Animal symbolism in Chinese furniture
As in most other cultures across the world, animals have been used in China to symbolise many different concepts, from human characteristics such as wisdom or strength, to more intangible ideas such as long life or prosperity. Many of these animals are seen in the carvings and paintings that decorate much of the furniture from around China, with even the most rudimentary of items often having auspicious symbols incorporated into the design.
This beautifully crafted garment rail is one of the finer examples we have seen, with ornate open carvings showing various animals from the Chinese zodiac including a rabbit, an ox and a horse. The symbolic meanings of the rabbit are closely related to its living habits - vigilance, caution, deftness, self-protection. Similarly, the ox is a symbol for diligence, persistence and honesty whilst the horse represents faithfulness, speed, nobleness, and the inability to be conquered.
Knowing the symbolic meaning of a particular animal, whether real or mythical, can provide an insight into the hidden messages included within different types of Chinese furniture. Here we have chosen a few examples from our current collection of Chinese antiques to pick out some of the most common motifs.
The Chinese dragon is a symbol for good fortune but also for power and positive energy (‘chi’). It was closely associated with the emperors of China, who claimed they were the sons of dragons and whose official robes would incorporate dragon patterns. A strict protocol applied to the use of dragon motifs, with only the emperor allowed to wear a five clawed dragon and lower ranking generals or officials able to wear dragons with four or fewer claws.
You will often see dragon motifs incorporated into furniture as carvings on the apron or spandrels of a table, or as stylised paintings on a lacquered cabinet. In each case this indicates that the person who commissioned the item would have been of considerable rank and wealth.
The impressive altar table shown above, from Shanxi in central China, is a nice example, with the spandrels beautifully decorated with open carvings showing scrolling dragons.
The phoenix is the mythical bird to reign over all others. Originally there were distinct males (feng) and females (huang) but over time the two sexes blurred into a single female entity, with the phoenix now being paired with the male Chinese dragon as the ultimate symbol of a harmonious marriage.
Separately, the phoenix is a symbol for opportunity and good fortune, as well as for virtue, and is thought of as a benevolent presence. It is made up from the parts of other birds, including the head of a pheasant, body of a duck, legs of a crane, tail of a peacock and beak of a parrot and is in the five fundamental colours of black, white, red, yellow and green.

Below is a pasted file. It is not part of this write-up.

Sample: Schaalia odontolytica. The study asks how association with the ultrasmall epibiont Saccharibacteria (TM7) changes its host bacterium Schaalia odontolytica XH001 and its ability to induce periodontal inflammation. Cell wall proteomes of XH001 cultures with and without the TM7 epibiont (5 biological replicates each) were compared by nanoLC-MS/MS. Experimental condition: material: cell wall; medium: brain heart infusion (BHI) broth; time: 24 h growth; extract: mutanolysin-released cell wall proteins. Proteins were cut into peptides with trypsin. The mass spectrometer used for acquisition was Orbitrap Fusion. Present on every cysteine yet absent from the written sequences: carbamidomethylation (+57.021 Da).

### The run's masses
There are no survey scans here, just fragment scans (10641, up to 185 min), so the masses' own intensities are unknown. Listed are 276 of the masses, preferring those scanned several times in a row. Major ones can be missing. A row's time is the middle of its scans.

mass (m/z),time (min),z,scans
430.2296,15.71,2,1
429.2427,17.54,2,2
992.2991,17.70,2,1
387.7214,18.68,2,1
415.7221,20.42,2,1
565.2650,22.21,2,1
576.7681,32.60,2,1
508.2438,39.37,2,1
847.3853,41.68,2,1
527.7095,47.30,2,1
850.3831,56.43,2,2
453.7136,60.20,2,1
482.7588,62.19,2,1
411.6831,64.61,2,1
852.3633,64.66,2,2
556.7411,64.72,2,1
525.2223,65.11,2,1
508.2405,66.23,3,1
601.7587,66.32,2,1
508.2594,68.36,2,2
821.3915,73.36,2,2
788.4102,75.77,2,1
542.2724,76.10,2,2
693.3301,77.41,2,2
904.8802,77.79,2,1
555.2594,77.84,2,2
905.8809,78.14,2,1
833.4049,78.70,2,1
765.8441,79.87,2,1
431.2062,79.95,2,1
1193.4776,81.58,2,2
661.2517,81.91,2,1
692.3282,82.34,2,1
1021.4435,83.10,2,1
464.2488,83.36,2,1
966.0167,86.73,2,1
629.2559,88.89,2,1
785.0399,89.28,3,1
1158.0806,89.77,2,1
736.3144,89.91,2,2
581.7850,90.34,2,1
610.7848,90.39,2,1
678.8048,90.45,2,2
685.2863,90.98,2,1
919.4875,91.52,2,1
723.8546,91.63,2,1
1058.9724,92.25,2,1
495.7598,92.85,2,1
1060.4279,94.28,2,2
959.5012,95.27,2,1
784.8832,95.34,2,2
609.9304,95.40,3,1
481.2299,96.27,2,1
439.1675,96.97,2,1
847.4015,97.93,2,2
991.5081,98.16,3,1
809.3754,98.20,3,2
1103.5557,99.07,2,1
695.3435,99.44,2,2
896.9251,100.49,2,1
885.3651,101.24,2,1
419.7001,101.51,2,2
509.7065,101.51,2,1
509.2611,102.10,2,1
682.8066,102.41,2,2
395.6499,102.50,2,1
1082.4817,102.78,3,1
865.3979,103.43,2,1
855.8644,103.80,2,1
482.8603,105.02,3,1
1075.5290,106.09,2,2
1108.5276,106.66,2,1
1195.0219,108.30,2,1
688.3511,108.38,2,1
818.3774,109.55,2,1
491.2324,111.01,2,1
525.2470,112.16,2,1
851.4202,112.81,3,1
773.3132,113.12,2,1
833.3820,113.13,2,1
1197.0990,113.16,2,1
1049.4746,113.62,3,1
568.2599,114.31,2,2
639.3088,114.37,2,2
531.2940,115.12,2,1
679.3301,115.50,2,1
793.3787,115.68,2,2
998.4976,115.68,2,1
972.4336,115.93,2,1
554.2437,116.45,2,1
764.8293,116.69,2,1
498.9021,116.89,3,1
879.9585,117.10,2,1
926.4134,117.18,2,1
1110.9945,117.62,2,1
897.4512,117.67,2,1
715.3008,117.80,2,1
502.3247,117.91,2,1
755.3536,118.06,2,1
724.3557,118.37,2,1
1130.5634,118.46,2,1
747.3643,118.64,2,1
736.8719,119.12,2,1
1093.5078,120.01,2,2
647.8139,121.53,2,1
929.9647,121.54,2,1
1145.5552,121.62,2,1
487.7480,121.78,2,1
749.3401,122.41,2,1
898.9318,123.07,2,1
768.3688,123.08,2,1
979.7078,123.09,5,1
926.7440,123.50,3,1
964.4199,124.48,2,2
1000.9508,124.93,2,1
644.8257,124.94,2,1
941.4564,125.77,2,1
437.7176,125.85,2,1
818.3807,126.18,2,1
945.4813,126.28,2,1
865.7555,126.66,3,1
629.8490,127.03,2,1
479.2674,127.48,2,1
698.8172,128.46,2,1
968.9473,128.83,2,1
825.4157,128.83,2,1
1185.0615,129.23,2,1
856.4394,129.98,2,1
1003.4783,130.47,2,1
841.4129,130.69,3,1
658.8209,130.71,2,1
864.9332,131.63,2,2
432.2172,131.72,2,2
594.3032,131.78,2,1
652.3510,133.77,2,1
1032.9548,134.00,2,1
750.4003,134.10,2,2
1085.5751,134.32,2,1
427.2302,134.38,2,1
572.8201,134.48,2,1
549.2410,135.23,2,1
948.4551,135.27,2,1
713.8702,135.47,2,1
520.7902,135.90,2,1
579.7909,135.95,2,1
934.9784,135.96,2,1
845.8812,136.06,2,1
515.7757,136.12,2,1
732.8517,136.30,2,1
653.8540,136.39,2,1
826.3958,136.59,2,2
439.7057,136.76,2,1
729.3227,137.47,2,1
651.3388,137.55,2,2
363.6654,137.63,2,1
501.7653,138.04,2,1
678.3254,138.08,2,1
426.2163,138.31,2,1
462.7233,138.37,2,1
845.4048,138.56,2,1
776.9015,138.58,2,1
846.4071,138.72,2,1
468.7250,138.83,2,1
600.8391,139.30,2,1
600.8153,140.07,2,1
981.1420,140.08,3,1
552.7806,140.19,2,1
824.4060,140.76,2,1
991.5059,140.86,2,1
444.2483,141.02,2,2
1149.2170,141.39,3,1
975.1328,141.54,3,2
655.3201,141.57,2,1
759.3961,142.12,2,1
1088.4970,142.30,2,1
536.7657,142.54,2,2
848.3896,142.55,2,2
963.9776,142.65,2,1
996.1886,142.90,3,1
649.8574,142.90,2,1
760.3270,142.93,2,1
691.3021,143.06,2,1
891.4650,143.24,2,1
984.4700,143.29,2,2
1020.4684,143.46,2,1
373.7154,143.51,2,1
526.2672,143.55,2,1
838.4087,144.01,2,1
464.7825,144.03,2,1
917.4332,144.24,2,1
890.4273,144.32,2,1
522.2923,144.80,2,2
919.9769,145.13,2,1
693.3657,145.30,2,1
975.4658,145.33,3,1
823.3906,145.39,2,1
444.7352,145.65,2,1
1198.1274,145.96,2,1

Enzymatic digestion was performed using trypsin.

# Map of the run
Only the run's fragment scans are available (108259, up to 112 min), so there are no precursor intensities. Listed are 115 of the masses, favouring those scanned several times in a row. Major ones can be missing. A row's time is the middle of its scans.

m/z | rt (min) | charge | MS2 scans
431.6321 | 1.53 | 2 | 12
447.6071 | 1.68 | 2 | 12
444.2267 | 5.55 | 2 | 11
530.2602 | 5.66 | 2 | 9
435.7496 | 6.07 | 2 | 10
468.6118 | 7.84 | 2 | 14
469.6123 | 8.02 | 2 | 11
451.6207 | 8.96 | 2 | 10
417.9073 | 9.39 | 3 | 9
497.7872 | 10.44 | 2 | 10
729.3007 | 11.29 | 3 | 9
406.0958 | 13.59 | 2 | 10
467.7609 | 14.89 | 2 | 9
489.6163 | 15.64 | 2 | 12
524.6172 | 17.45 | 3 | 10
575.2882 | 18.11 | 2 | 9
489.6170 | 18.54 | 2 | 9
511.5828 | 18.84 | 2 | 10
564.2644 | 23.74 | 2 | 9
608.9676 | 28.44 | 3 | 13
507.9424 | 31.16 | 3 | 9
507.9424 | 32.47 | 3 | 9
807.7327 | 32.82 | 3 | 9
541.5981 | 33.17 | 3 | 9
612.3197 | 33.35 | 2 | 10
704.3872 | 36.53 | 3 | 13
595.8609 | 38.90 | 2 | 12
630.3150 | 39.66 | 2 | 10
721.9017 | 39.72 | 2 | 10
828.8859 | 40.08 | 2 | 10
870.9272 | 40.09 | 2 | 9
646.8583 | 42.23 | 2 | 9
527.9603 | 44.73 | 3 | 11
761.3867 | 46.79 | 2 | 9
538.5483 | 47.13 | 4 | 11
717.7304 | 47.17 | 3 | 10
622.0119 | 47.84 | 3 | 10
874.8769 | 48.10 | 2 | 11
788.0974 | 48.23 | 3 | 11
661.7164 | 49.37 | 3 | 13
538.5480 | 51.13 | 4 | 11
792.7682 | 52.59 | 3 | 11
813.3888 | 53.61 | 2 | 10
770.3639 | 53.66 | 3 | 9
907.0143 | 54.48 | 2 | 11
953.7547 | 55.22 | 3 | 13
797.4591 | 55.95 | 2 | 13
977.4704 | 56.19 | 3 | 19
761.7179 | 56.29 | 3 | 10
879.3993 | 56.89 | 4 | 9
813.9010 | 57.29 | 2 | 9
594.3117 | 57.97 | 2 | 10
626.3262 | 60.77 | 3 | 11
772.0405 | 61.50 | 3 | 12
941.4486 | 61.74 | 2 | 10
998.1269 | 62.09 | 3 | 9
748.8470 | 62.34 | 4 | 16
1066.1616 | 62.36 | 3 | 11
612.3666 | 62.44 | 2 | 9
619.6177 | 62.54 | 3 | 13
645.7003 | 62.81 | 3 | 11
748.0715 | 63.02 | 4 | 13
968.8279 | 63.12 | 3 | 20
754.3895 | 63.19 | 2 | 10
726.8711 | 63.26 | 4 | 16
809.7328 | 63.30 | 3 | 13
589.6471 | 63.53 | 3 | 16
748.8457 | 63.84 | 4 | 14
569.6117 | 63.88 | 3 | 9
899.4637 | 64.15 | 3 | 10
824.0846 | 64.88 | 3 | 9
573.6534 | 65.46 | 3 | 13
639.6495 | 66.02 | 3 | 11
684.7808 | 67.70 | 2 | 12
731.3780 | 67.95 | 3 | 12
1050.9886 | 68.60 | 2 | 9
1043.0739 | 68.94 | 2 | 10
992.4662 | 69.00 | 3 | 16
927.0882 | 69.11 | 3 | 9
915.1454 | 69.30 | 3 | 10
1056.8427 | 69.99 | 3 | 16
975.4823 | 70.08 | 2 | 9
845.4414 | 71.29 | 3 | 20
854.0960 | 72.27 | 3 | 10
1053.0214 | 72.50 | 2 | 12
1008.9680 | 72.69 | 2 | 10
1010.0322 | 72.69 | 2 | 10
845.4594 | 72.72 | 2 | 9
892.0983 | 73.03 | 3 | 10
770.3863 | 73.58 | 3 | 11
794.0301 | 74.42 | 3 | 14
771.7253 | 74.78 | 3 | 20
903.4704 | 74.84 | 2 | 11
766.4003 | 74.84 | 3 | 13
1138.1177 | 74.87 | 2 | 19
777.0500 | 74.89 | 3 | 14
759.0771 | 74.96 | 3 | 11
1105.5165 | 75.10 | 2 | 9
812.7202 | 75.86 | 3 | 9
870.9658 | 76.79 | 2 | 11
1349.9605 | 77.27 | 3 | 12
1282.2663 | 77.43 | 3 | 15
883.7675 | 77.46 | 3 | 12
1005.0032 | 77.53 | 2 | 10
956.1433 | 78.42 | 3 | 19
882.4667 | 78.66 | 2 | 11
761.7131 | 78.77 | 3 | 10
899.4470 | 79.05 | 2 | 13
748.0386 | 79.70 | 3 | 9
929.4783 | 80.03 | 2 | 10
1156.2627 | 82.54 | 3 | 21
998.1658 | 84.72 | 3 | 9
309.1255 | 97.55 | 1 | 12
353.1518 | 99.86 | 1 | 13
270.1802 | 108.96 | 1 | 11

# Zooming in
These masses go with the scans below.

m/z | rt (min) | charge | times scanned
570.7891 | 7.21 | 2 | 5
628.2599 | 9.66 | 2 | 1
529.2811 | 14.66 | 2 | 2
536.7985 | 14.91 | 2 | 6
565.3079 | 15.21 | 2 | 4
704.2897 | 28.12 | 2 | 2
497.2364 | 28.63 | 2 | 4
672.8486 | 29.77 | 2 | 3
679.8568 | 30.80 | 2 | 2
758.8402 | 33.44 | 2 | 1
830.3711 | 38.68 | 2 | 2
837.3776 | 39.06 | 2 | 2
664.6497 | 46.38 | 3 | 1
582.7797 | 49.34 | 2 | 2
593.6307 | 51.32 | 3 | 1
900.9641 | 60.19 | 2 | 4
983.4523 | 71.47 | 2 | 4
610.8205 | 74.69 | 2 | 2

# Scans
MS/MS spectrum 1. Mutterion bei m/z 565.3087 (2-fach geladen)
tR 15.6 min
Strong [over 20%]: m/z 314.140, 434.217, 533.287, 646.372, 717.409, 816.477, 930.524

In our current collection you can see the phoenix painted on two of these beautiful wedding boxes, which are from Hebei province and would have been presented by a mother as a gift on her daughter’s wedding day.
Due to the large numbers of homophones in Chinese, there are many animals that have become associated with a different concept as the two words sound similar when spoken. The spoken sound ‘yu’ in Chinese can mean both fish and abundance (each made up of different written characters) and so over time the fish came to represent wealth and affluence. It was also a sign of rank, acting as a pass to enter the imperial court.
The bat as a symbol represents fortune and happiness. It stems from another homophone, as the Chinese for bat (‘fu’) sounds exactly the same as the word for good luck. Bats are often seen either as carvings, for example on the backrests of chairs, or incorporated into the painted decoration on cabinets. They are sometimes grouped in sets of five, representing the ‘Five Blessings’ of long life, wealth, health, love of virtue and a peaceful death.
The crane or heron is a symbol for long life, its white feathers standing for old age. As it was also regarded as a bird of the first rank in the imperial court, it also represents high status. It was incorporated into the rank badges of the first and second class mandarin officials in the Qing dynasty and you can see representations of these in some our ancestor paintings. Cranes also frequently featured in Chinese art and sometimes in the paintings that decorate Chinese furniture.
You might have seen these ferocious looking, lion-like creatures carved in stone and placed in pairs outside restaurants and other buildings in China. They originate from the spread of Buddhism in China and were used as early as the Han dynasty (206 BC – 220 AD), placed at the entrance to imperial palaces, temples or the homes of the wealthy. They are believed to be mythical guardians, providing protection and against evil and any negative influence. Always in displayed in pairs, with a male and female either side of an entrance, our small, stone versions are great for decoration or as book ends.
Tigers, similarly to lions, were thought to provide protection and to ward off evil spirits. They are often incorporated into furniture particularly from around Qinghai and Tibet, such as this pair of tiger chests – made to look ferocious to scare off unwanted intruders.
To the Chinese the butterfly represents long life but also beauty and elegance. Specifically, it is also a symbol for happiness within a marriage and as such can often be seen in the wonderful painted furniture that was given to a newlywed couple as part of the bride’s dowry or as a wedding gift, particularly the red or black lacquer wedding cabinets from Shanxi province.